Washington always superbly mounted, in true sporting costume, of blue coat, scarlet waistcoat, buckskin breeches, top boots, velvet cap, and whip with long thong, took the field at daybreak with his huntsman Will Lee, his friends and neighbors; and none rode more gallantly in the chase, nor with voice more cheerily awakened echo in the woodland than he ….[40]

To the north of Washington, the year 1775 marked “the hey-day” of the Gloucester Foxhunting Club as they rode to the baying cries of an impressive sixteen couple (pairs) of hounds.[41] However, with the war and ensuing presence of a large British army taking up occupancy in Philadelphia operations were suspended as their members assumed important military and civil positions. But no sooner had the British departed than the Club was up and running, assembling once again on the banks of the Delaware River. Though with a lesser number, they continued as they had in the past, running behind a pack of “twenty-two excellent dogs” bearing the wonderful names of Mingo, Piper, Drummer, Rover, Countess, Dido, Slouch, Ringwood, Tippler, Driver, Tuneall, Bumper, Sweetlips, Juno, Duchess, Venus, Singwell, Doxy, Droner, Toper, Bowler and Bellman.[42]

Those fishing and hunting members of the Colony in Schuylkill and Gloucester Foxhunting Club working together in the Philadelphia Light Horse made contributions that proved of great value to the patriot cause. While their efforts never exceeded two months of service at any one time, or barely six months in the war’s totality, they participated in some of its most momentous events.[43] Through many trials the men performed admirably at Trenton (December 26, 1776), Princeton (January 3, 1777), Brandywine (September 11, 1777), Germantown (October 4, 1777), and at Valley Forge allowing them the honored position of being the first troops to reenter Philadelphia when the British left in 1778. Expressing his approval of their efforts following Trenton and Princeton, on January 23, 1777 Washington temporarily discharged the company, making certain to acknowledge their worthy achievements:
I take this opportunity of returning my most sincere thanks to the Captain [Morris] and to the Gentlemen who compose the Troop, for the many essential services which they have rendered to their Country, and to me personally, during the course of this severe campaign. Tho’ composed of Gentlemen of Fortune, they have shown a noble Example of discipline and subordination, and in several actions have shown a Spirit of Bravery which will ever do Honor to them and will ever be gratefully remembered by me.[44]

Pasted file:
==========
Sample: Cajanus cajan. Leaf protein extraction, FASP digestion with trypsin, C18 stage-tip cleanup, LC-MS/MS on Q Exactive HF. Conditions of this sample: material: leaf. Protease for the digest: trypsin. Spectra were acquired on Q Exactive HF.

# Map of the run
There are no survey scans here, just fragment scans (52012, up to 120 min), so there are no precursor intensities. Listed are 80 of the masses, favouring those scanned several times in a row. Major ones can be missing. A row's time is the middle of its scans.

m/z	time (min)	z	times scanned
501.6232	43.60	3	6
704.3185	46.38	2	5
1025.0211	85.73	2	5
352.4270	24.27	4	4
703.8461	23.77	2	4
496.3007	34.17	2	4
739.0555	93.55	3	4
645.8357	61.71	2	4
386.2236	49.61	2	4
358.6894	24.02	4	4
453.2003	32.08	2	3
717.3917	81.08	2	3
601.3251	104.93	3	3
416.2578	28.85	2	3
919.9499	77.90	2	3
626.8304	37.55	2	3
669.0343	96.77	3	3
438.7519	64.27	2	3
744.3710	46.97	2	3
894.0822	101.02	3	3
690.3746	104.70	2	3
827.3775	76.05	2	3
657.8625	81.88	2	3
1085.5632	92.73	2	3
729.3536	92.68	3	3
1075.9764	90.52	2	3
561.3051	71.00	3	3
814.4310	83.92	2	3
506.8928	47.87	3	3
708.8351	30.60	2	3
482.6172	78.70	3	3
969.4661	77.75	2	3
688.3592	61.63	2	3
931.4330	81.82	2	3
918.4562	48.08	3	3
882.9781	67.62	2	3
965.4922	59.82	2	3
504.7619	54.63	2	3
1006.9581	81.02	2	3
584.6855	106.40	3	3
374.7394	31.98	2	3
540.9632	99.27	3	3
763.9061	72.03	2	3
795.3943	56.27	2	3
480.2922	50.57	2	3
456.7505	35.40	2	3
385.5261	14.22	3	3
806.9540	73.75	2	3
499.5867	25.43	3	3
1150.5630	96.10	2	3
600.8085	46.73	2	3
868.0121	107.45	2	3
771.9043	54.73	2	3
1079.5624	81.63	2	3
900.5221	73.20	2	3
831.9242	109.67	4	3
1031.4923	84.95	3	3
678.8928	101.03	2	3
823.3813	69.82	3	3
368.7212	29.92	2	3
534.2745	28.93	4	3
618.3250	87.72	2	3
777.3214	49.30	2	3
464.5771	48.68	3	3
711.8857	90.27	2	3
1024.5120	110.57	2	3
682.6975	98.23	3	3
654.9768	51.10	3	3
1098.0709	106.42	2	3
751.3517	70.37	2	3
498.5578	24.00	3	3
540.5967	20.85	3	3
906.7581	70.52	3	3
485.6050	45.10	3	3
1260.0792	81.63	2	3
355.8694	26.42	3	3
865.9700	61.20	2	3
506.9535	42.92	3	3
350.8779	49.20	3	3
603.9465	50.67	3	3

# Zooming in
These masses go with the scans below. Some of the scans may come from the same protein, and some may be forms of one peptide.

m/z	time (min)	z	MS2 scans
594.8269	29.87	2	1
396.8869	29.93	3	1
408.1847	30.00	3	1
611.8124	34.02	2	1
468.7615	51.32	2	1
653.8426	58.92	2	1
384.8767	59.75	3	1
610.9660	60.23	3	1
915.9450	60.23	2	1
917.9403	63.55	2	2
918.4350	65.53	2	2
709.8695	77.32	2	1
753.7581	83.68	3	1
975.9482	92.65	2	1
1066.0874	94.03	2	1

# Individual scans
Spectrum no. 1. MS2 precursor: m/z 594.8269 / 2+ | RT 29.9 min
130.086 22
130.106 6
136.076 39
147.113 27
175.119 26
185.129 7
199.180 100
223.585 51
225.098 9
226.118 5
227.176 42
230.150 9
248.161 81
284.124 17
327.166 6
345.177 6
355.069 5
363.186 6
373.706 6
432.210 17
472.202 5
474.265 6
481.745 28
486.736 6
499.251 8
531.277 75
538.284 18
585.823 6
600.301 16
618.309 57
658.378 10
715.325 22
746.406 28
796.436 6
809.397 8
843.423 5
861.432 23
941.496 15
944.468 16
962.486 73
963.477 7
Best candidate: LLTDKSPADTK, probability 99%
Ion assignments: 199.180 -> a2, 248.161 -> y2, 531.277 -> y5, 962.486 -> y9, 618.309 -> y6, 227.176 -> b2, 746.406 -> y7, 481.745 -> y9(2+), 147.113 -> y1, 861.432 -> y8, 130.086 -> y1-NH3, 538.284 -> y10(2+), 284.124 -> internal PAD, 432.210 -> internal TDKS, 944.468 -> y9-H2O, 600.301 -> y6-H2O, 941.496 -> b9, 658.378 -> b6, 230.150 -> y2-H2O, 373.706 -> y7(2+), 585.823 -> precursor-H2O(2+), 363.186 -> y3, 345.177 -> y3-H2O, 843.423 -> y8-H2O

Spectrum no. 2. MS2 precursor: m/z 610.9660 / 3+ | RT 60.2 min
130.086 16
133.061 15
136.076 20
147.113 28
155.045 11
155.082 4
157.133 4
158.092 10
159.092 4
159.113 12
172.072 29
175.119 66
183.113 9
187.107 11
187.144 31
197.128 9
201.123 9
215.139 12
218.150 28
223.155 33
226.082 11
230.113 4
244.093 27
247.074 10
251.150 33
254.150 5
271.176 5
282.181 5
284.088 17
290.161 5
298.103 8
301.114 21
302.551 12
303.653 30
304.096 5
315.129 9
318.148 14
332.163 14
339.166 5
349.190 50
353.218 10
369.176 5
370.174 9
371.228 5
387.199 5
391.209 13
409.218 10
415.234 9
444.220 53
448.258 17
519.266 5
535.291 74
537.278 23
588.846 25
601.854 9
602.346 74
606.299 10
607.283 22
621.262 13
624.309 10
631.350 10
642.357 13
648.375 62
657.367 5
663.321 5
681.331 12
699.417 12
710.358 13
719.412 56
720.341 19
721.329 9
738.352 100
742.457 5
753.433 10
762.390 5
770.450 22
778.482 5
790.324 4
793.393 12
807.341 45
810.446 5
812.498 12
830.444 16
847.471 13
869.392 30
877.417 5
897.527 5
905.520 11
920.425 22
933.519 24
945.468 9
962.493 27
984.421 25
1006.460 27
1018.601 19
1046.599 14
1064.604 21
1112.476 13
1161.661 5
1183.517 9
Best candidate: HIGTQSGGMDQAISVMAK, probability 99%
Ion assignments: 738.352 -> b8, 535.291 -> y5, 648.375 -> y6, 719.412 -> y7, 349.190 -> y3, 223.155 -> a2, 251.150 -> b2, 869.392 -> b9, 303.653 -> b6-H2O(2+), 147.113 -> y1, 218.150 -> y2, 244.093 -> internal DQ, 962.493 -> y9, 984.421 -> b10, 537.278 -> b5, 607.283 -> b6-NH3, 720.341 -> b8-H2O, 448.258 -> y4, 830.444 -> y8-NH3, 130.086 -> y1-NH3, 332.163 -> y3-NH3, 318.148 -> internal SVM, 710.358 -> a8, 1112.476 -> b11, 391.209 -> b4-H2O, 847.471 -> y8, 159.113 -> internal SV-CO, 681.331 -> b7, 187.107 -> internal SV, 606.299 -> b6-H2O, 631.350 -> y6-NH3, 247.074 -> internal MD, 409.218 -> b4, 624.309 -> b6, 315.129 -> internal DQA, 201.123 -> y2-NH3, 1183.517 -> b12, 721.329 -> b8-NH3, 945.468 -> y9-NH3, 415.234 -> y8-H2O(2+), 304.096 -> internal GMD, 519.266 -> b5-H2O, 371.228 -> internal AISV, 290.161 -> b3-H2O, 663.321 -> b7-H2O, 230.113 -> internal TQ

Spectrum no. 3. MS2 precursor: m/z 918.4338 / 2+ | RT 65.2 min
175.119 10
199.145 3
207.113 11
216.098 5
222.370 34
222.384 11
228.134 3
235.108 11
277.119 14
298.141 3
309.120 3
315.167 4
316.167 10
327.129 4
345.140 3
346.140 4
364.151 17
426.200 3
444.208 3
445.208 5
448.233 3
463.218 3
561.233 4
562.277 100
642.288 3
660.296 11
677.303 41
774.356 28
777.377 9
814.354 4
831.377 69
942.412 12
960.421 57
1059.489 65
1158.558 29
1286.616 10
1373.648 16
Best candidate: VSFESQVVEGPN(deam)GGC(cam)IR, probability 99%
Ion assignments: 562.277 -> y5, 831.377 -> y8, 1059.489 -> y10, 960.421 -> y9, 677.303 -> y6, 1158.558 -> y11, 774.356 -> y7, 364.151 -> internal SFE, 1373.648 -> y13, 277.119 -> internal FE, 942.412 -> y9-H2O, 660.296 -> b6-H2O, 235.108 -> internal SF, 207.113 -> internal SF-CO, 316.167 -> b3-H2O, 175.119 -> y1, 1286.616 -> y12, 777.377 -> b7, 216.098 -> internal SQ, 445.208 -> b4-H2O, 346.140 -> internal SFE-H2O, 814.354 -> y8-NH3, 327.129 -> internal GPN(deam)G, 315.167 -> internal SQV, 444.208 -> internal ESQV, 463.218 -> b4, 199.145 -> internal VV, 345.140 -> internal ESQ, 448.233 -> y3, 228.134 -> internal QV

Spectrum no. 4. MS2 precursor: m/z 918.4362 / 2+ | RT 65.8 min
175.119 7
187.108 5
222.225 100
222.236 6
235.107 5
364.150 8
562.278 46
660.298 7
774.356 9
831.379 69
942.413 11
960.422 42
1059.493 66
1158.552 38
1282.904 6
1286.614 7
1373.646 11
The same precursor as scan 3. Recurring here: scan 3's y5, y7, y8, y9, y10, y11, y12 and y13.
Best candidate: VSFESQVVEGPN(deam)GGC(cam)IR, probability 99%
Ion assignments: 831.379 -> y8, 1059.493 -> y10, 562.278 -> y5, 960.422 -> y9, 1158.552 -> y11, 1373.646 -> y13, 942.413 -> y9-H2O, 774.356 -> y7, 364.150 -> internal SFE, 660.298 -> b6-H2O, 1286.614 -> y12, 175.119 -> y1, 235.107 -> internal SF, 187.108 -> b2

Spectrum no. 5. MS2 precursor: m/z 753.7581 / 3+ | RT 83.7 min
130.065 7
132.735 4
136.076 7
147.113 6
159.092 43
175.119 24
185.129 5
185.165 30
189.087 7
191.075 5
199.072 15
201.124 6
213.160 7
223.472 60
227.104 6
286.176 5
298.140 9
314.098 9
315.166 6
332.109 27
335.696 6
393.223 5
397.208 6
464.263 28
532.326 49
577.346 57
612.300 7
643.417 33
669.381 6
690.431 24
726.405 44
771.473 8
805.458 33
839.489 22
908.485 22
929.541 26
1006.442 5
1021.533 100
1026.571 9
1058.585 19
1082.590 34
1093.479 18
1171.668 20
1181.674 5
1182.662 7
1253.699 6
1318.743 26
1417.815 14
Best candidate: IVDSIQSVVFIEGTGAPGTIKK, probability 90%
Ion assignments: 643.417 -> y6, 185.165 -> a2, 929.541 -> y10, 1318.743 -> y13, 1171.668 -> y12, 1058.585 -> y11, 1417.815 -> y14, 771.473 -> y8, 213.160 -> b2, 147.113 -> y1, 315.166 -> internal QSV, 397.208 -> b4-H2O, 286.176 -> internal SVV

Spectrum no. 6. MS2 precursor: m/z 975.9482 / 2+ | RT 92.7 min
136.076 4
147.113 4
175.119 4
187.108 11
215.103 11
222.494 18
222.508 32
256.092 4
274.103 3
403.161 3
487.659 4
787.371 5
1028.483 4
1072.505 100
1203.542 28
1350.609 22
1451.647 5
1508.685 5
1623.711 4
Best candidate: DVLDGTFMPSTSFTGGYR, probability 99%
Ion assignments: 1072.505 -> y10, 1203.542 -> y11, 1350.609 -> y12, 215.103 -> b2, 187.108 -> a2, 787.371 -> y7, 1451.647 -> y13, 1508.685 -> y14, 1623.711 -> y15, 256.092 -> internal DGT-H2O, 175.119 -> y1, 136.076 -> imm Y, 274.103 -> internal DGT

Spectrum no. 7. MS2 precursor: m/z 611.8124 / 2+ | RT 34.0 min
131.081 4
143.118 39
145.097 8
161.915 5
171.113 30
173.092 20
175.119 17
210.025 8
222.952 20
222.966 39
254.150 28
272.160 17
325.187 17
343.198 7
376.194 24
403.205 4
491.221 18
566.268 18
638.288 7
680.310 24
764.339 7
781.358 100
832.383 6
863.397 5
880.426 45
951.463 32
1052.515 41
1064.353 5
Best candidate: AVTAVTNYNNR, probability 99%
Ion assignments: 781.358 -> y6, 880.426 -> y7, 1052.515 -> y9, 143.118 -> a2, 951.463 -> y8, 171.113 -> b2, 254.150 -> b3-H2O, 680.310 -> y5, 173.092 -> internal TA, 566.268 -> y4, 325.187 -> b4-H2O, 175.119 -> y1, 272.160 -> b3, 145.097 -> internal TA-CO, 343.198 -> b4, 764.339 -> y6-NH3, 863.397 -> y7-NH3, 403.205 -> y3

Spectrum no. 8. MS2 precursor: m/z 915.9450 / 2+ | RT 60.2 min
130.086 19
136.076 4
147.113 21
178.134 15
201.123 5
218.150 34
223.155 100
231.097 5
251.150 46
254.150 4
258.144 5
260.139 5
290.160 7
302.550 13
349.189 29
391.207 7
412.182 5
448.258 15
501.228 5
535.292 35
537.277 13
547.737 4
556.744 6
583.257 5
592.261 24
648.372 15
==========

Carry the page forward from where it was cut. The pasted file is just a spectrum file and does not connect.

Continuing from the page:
In the following years, the First Troop Philadelphia City Cavalry as it became known was called upon many times to perform tasks on the behalf of both the colony and Washington. Its members also went on to advanced ranks and held important positions in service to the new nation.

Sport, as exemplified by the fishermen and foxhunters of the time, bound these men together when there was no war forcing them to associate. Their records demonstrate the raw fun and emotion that their pursuits allowed them and, together with the abundant natural resources at their disposal, one can only look on with envy at all they experienced in their time together. In comparison, it was a deceptively innocent time, but none the less one that any avid outdoorsman would have loved to participate in as their companion.

[1] Other fishing clubs in the area before the Revolution included the Society of Fort St. David’s (founded 1753) and the Mount Regale Fishing Company (date uncertain), the latter composed of many members coming from the proprietary party countering those of the Quaker party belonging to the Schuylkill club. James H. Hutson, “An Investigation of the Inarticulate: Philadelphia’s White Oaks,” William and Mary Quarterly 28, no. 1 (January 1971): 5.

[2] History of the First Troop Philadelphia City Cavalry. 1774. November, 17, 1874 (Princeton, 1875), 1.

[3] Ibid., 119.

[4] John F. Watson, Annals of Philadelphia (Philadelphia: E. L. Carey & A. Hart, 1830), 166.

[5] See, e.g., Pennsylvania Gazette, December 11, 1766, April 16, 1767; Pennsylvania Journal, September 9, 1772.